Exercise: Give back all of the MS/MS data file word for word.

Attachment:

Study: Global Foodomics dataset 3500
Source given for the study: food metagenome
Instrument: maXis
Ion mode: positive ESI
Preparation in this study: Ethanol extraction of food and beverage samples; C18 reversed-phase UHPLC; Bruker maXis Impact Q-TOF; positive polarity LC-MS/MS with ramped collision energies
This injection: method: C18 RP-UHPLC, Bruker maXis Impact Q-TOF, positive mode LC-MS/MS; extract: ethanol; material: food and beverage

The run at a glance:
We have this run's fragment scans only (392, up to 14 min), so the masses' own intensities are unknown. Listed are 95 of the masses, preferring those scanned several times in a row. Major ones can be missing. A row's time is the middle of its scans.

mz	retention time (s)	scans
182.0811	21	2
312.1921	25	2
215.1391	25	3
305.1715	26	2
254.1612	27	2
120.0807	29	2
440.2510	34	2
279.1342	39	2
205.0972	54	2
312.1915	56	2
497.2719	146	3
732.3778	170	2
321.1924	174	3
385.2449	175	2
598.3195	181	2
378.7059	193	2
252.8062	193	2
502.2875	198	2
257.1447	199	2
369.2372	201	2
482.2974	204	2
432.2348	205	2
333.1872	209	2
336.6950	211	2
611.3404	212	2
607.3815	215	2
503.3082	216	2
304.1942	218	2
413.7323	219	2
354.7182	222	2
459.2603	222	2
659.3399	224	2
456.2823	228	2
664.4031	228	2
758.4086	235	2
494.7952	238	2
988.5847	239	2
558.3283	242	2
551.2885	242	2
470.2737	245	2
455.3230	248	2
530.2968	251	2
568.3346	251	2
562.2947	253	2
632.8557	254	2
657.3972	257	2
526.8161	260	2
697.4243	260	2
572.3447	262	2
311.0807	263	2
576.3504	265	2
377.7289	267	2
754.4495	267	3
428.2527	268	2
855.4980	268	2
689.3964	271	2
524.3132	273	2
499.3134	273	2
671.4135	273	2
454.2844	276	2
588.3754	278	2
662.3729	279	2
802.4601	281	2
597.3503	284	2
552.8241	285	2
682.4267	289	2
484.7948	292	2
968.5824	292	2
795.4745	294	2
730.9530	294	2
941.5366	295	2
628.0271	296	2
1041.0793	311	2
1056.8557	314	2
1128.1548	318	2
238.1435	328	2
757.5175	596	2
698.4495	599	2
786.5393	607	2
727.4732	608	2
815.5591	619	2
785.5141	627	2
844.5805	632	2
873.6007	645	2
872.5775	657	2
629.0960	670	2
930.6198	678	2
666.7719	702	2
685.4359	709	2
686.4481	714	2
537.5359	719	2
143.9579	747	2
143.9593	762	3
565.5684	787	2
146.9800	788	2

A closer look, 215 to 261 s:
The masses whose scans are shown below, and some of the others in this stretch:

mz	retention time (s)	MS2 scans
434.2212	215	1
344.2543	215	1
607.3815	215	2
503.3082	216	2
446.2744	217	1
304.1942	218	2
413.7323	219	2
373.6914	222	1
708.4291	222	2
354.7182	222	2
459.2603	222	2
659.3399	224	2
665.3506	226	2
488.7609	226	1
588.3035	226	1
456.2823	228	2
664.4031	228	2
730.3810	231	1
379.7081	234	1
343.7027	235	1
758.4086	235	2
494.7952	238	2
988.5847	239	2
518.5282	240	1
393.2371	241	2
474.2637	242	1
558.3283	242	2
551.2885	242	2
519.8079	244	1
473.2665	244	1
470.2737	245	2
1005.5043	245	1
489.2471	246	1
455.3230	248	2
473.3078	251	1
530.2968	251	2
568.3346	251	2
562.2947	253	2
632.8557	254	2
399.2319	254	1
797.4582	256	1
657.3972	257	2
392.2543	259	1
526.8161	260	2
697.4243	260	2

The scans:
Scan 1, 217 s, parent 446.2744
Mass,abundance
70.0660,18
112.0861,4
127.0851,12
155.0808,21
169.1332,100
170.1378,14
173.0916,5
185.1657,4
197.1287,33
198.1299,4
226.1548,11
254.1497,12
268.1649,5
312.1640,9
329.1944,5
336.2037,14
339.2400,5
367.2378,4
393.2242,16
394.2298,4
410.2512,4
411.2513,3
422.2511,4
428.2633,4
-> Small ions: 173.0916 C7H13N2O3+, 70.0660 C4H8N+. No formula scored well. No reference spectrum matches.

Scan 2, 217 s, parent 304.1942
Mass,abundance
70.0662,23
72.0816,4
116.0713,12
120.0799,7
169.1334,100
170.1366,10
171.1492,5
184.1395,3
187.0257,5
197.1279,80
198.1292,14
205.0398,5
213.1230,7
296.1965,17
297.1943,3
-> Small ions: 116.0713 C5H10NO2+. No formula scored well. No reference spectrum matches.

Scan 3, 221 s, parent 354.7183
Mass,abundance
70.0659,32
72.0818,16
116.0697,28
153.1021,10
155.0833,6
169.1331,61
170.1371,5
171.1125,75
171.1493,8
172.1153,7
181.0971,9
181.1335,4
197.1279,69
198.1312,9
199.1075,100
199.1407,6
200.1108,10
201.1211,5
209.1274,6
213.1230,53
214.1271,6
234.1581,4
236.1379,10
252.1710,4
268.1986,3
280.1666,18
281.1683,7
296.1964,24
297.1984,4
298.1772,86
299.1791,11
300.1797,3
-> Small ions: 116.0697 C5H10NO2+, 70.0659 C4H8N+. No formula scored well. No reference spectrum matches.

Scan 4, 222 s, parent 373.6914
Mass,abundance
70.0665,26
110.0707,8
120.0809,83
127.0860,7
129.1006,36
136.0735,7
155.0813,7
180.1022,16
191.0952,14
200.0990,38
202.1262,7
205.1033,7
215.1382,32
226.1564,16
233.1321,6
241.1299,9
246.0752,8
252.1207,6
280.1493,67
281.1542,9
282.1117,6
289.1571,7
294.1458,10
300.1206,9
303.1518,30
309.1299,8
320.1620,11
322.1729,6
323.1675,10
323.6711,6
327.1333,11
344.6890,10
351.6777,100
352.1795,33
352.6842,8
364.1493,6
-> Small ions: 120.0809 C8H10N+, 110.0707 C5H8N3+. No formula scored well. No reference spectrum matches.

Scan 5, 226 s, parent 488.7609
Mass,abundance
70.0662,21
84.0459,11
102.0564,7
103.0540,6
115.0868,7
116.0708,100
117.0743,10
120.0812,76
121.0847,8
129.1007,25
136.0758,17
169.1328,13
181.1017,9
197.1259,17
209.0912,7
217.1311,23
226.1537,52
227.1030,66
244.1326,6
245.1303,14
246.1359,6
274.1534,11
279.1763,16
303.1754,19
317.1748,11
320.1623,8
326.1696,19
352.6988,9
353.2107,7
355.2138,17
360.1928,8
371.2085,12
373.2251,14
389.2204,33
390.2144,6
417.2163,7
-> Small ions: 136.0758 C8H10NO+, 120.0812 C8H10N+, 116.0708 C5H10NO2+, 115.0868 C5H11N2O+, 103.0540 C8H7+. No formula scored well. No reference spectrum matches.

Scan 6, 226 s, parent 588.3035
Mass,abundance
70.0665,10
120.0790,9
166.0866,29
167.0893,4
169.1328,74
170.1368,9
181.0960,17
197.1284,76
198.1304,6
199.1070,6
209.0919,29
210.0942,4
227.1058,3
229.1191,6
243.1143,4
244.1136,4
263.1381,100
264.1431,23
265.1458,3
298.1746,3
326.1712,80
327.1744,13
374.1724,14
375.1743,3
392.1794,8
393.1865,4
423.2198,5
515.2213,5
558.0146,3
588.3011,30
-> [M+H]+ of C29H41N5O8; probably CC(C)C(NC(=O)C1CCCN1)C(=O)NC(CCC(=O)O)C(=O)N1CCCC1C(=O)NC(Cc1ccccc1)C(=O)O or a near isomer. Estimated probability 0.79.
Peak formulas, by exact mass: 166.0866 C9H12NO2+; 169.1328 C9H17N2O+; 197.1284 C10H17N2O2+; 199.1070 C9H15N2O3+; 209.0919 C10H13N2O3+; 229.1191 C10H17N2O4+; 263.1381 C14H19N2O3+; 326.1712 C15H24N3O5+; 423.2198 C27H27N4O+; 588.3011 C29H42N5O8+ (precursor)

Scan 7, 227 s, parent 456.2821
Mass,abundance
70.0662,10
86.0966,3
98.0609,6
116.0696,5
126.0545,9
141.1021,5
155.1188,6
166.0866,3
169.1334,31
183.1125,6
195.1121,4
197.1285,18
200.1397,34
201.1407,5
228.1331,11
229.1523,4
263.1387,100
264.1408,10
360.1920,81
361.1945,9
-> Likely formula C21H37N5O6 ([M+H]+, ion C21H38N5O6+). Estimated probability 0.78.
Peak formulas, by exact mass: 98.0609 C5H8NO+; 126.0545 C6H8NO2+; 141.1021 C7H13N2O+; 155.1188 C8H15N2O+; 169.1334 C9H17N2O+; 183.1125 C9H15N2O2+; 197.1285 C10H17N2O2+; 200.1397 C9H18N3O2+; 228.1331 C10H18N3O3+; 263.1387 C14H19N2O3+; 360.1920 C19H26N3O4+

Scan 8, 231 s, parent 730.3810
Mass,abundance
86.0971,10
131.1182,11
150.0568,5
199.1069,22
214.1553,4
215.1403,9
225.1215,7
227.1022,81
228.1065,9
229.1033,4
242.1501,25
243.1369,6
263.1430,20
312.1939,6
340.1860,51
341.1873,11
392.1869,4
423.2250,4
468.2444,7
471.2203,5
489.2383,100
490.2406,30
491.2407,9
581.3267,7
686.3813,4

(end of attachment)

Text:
Study: Global Foodomics dataset 3500
Source given for the study: food metagenome
Instrument: maXis
Ion mode: positive ESI
Preparation in this study: Ethanol extraction of food and beverage samples; C18 reversed-phase UHPLC; Bruker maXis Impact Q-TOF; positive polarity LC-MS/MS with ramped collision energies
This injection: method: C18 RP-UHPLC, Bruker maXis Impact Q-TOF, positive mode LC-MS/MS; extract: ethanol; material: food and beverage

The run at a glance:
We have this run's fragment scans only (392, up to 14 min), so the masses' own intensities are unknown. Listed are 95 of the masses, preferring those scanned several times in a row. Major ones can be missing. A row's time is the middle of its scans.

mz	retention time (s)	scans
182.0811	21	2
312.1921	25	2
215.1391	25	3
305.1715	26	2
254.1612	27	2
120.0807	29	2
440.2510	34	2
279.1342	39	2
205.0972	54	2
312.1915	56	2
497.2719	146	3
732.3778	170	2
321.1924	174	3
385.2449	175	2
598.3195	181	2
378.7059	193	2
252.8062	193	2
502.2875	198	2
257.1447	199	2
369.2372	201	2
482.2974	204	2
432.2348	205	2
333.1872	209	2
336.6950	211	2
611.3404	212	2
607.3815	215	2
503.3082	216	2
304.1942	218	2
413.7323	219	2
354.7182	222	2
459.2603	222	2
659.3399	224	2
456.2823	228	2
664.4031	228	2
758.4086	235	2
494.7952	238	2
988.5847	239	2
558.3283	242	2
551.2885	242	2
470.2737	245	2
455.3230	248	2
530.2968	251	2
568.3346	251	2
562.2947	253	2
632.8557	254	2
657.3972	257	2
526.8161	260	2
697.4243	260	2
572.3447	262	2
311.0807	263	2
576.3504	265	2
377.7289	267	2
754.4495	267	3
428.2527	268	2
855.4980	268	2
689.3964	271	2
524.3132	273	2
499.3134	273	2
671.4135	273	2
454.2844	276	2
588.3754	278	2
662.3729	279	2
802.4601	281	2
597.3503	284	2
552.8241	285	2
682.4267	289	2
484.7948	292	2
968.5824	292	2
795.4745	294	2
730.9530	294	2
941.5366	295	2
628.0271	296	2
1041.0793	311	2
1056.8557	314	2
1128.1548	318	2
238.1435	328	2
757.5175	596	2
698.4495	599	2
786.5393	607	2
727.4732	608	2
815.5591	619	2
785.5141	627	2
844.5805	632	2
873.6007	645	2
872.5775	657	2
629.0960	670	2
930.6198	678	2
666.7719	702	2
685.4359	709	2
686.4481	714	2
537.5359	719	2
143.9579	747	2
143.9593	762	3
565.5684	787	2
146.9800	788	2

A closer look, 215 to 261 s:
The masses whose scans are shown below, and some of the others in this stretch:

mz	retention time (s)	MS2 scans
434.2212	215	1
344.2543	215	1
607.3815	215	2
503.3082	216	2
446.2744	217	1
304.1942	218	2
413.7323	219	2
373.6914	222	1
708.4291	222	2
354.7182	222	2
459.2603	222	2
659.3399	224	2
665.3506	226	2
488.7609	226	1
588.3035	226	1
456.2823	228	2
664.4031	228	2
730.3810	231	1
379.7081	234	1
343.7027	235	1
758.4086	235	2
494.7952	238	2
988.5847	239	2
518.5282	240	1
393.2371	241	2
474.2637	242	1
558.3283	242	2
551.2885	242	2
519.8079	244	1
473.2665	244	1
470.2737	245	2
1005.5043	245	1
489.2471	246	1
455.3230	248	2
473.3078	251	1
530.2968	251	2
568.3346	251	2
562.2947	253	2
632.8557	254	2
399.2319	254	1
797.4582	256	1
657.3972	257	2
392.2543	259	1
526.8161	260	2
697.4243	260	2

The scans:
Scan 1, 217 s, parent 446.2744
Mass,abundance
70.0660,18
112.0861,4
127.0851,12
155.0808,21
169.1332,100
170.1378,14
173.0916,5
185.1657,4
197.1287,33
198.1299,4
226.1548,11
254.1497,12
268.1649,5
312.1640,9
329.1944,5
336.2037,14
339.2400,5
367.2378,4
393.2242,16
394.2298,4
410.2512,4
411.2513,3
422.2511,4
428.2633,4
-> Small ions: 173.0916 C7H13N2O3+, 70.0660 C4H8N+. No formula scored well. No reference spectrum matches.

Scan 2, 217 s, parent 304.1942
Mass,abundance
70.0662,23
72.0816,4
116.0713,12
120.0799,7
169.1334,100
170.1366,10
171.1492,5
184.1395,3
187.0257,5
197.1279,80
198.1292,14
205.0398,5
213.1230,7
296.1965,17
297.1943,3
-> Small ions: 116.0713 C5H10NO2+. No formula scored well. No reference spectrum matches.

Scan 3, 221 s, parent 354.7183
Mass,abundance
70.0659,32
72.0818,16
116.0697,28
153.1021,10
155.0833,6
169.1331,61
170.1371,5
171.1125,75
171.1493,8
172.1153,7
181.0971,9
181.1335,4
197.1279,69
198.1312,9
199.1075,100
199.1407,6
200.1108,10
201.1211,5
209.1274,6
213.1230,53
214.1271,6
234.1581,4
236.1379,10
252.1710,4
268.1986,3
280.1666,18
281.1683,7
296.1964,24
297.1984,4
298.1772,86
299.1791,11
300.1797,3
-> Small ions: 116.0697 C5H10NO2+, 70.0659 C4H8N+. No formula scored well. No reference spectrum matches.

Scan 4, 222 s, parent 373.6914
Mass,abundance
70.0665,26
110.0707,8
120.0809,83
127.0860,7
129.1006,36
136.0735,7
155.0813,7
180.1022,16
191.0952,14
200.0990,38
202.1262,7
205.1033,7
215.1382,32
226.1564,16
233.1321,6
241.1299,9
246.0752,8
252.1207,6
280.1493,67
281.1542,9
282.1117,6
289.1571,7
294.1458,10
300.1206,9
303.1518,30
309.1299,8
320.1620,11
322.1729,6
323.1675,10
323.6711,6
327.1333,11
344.6890,10
351.6777,100
352.1795,33
352.6842,8
364.1493,6
-> Small ions: 120.0809 C8H10N+, 110.0707 C5H8N3+. No formula scored well. No reference spectrum matches.

Scan 5, 226 s, parent 488.7609
Mass,abundance
70.0662,21
84.0459,11
102.0564,7
103.0540,6
115.0868,7
116.0708,100
117.0743,10
120.0812,76
121.0847,8
129.1007,25
136.0758,17
169.1328,13
181.1017,9
197.1259,17
209.0912,7
217.1311,23
226.1537,52
227.1030,66
244.1326,6
245.1303,14
246.1359,6
274.1534,11
279.1763,16
303.1754,19
317.1748,11
320.1623,8
326.1696,19
352.6988,9
353.2107,7
355.2138,17
360.1928,8
371.2085,12
373.2251,14
389.2204,33
390.2144,6
417.2163,7
-> Small ions: 136.0758 C8H10NO+, 120.0812 C8H10N+, 116.0708 C5H10NO2+, 115.0868 C5H11N2O+, 103.0540 C8H7+. No formula scored well. No reference spectrum matches.

Scan 6, 226 s, parent 588.3035
Mass,abundance
70.0665,10
120.0790,9
166.0866,29
167.0893,4
169.1328,74
170.1368,9
181.0960,17
197.1284,76
198.1304,6
199.1070,6
209.0919,29
210.0942,4
227.1058,3
229.1191,6
243.1143,4
244.1136,4
263.1381,100
264.1431,23
265.1458,3
298.1746,3
326.1712,80
327.1744,13
374.1724,14
375.1743,3
392.1794,8
393.1865,4
423.2198,5
515.2213,5
558.0146,3
588.3011,30
-> [M+H]+ of C29H41N5O8; probably CC(C)C(NC(=O)C1CCCN1)C(=O)NC(CCC(=O)O)C(=O)N1CCCC1C(=O)NC(Cc1ccccc1)C(=O)O or a near isomer. Estimated probability 0.79.
Peak formulas, by exact mass: 166.0866 C9H12NO2+; 169.1328 C9H17N2O+; 197.1284 C10H17N2O2+; 199.1070 C9H15N2O3+; 209.0919 C10H13N2O3+; 229.1191 C10H17N2O4+; 263.1381 C14H19N2O3+; 326.1712 C15H24N3O5+; 423.2198 C27H27N4O+; 588.3011 C29H42N5O8+ (precursor)

Scan 7, 227 s, parent 456.2821
Mass,abundance
70.0662,10
86.0966,3
98.0609,6
116.0696,5
126.0545,9
141.1021,5
155.1188,6
166.0866,3
169.1334,31
183.1125,6
195.1121,4
197.1285,18
200.1397,34
201.1407,5
228.1331,11
229.1523,4
263.1387,100
264.1408,10
360.1920,81
361.1945,9
-> Likely formula C21H37N5O6 ([M+H]+, ion C21H38N5O6+). Estimated probability 0.78.
Peak formulas, by exact mass: 98.0609 C5H8NO+; 126.0545 C6H8NO2+; 141.1021 C7H13N2O+; 155.1188 C8H15N2O+; 169.1334 C9H17N2O+; 183.1125 C9H15N2O2+; 197.1285 C10H17N2O2+; 200.1397 C9H18N3O2+; 228.1331 C10H18N3O3+; 263.1387 C14H19N2O3+; 360.1920 C19H26N3O4+

Scan 8, 231 s, parent 730.3810
Mass,abundance
86.0971,10
131.1182,11
150.0568,5
199.1069,22
214.1553,4
215.1403,9
225.1215,7
227.1022,81
228.1065,9
229.1033,4
242.1501,25
243.1369,6
263.1430,20
312.1939,6
340.1860,51
341.1873,11
392.1869,4
423.2250,4
468.2444,7
471.2203,5
489.2383,100
490.2406,30
491.2407,9
581.3267,7
686.3813,4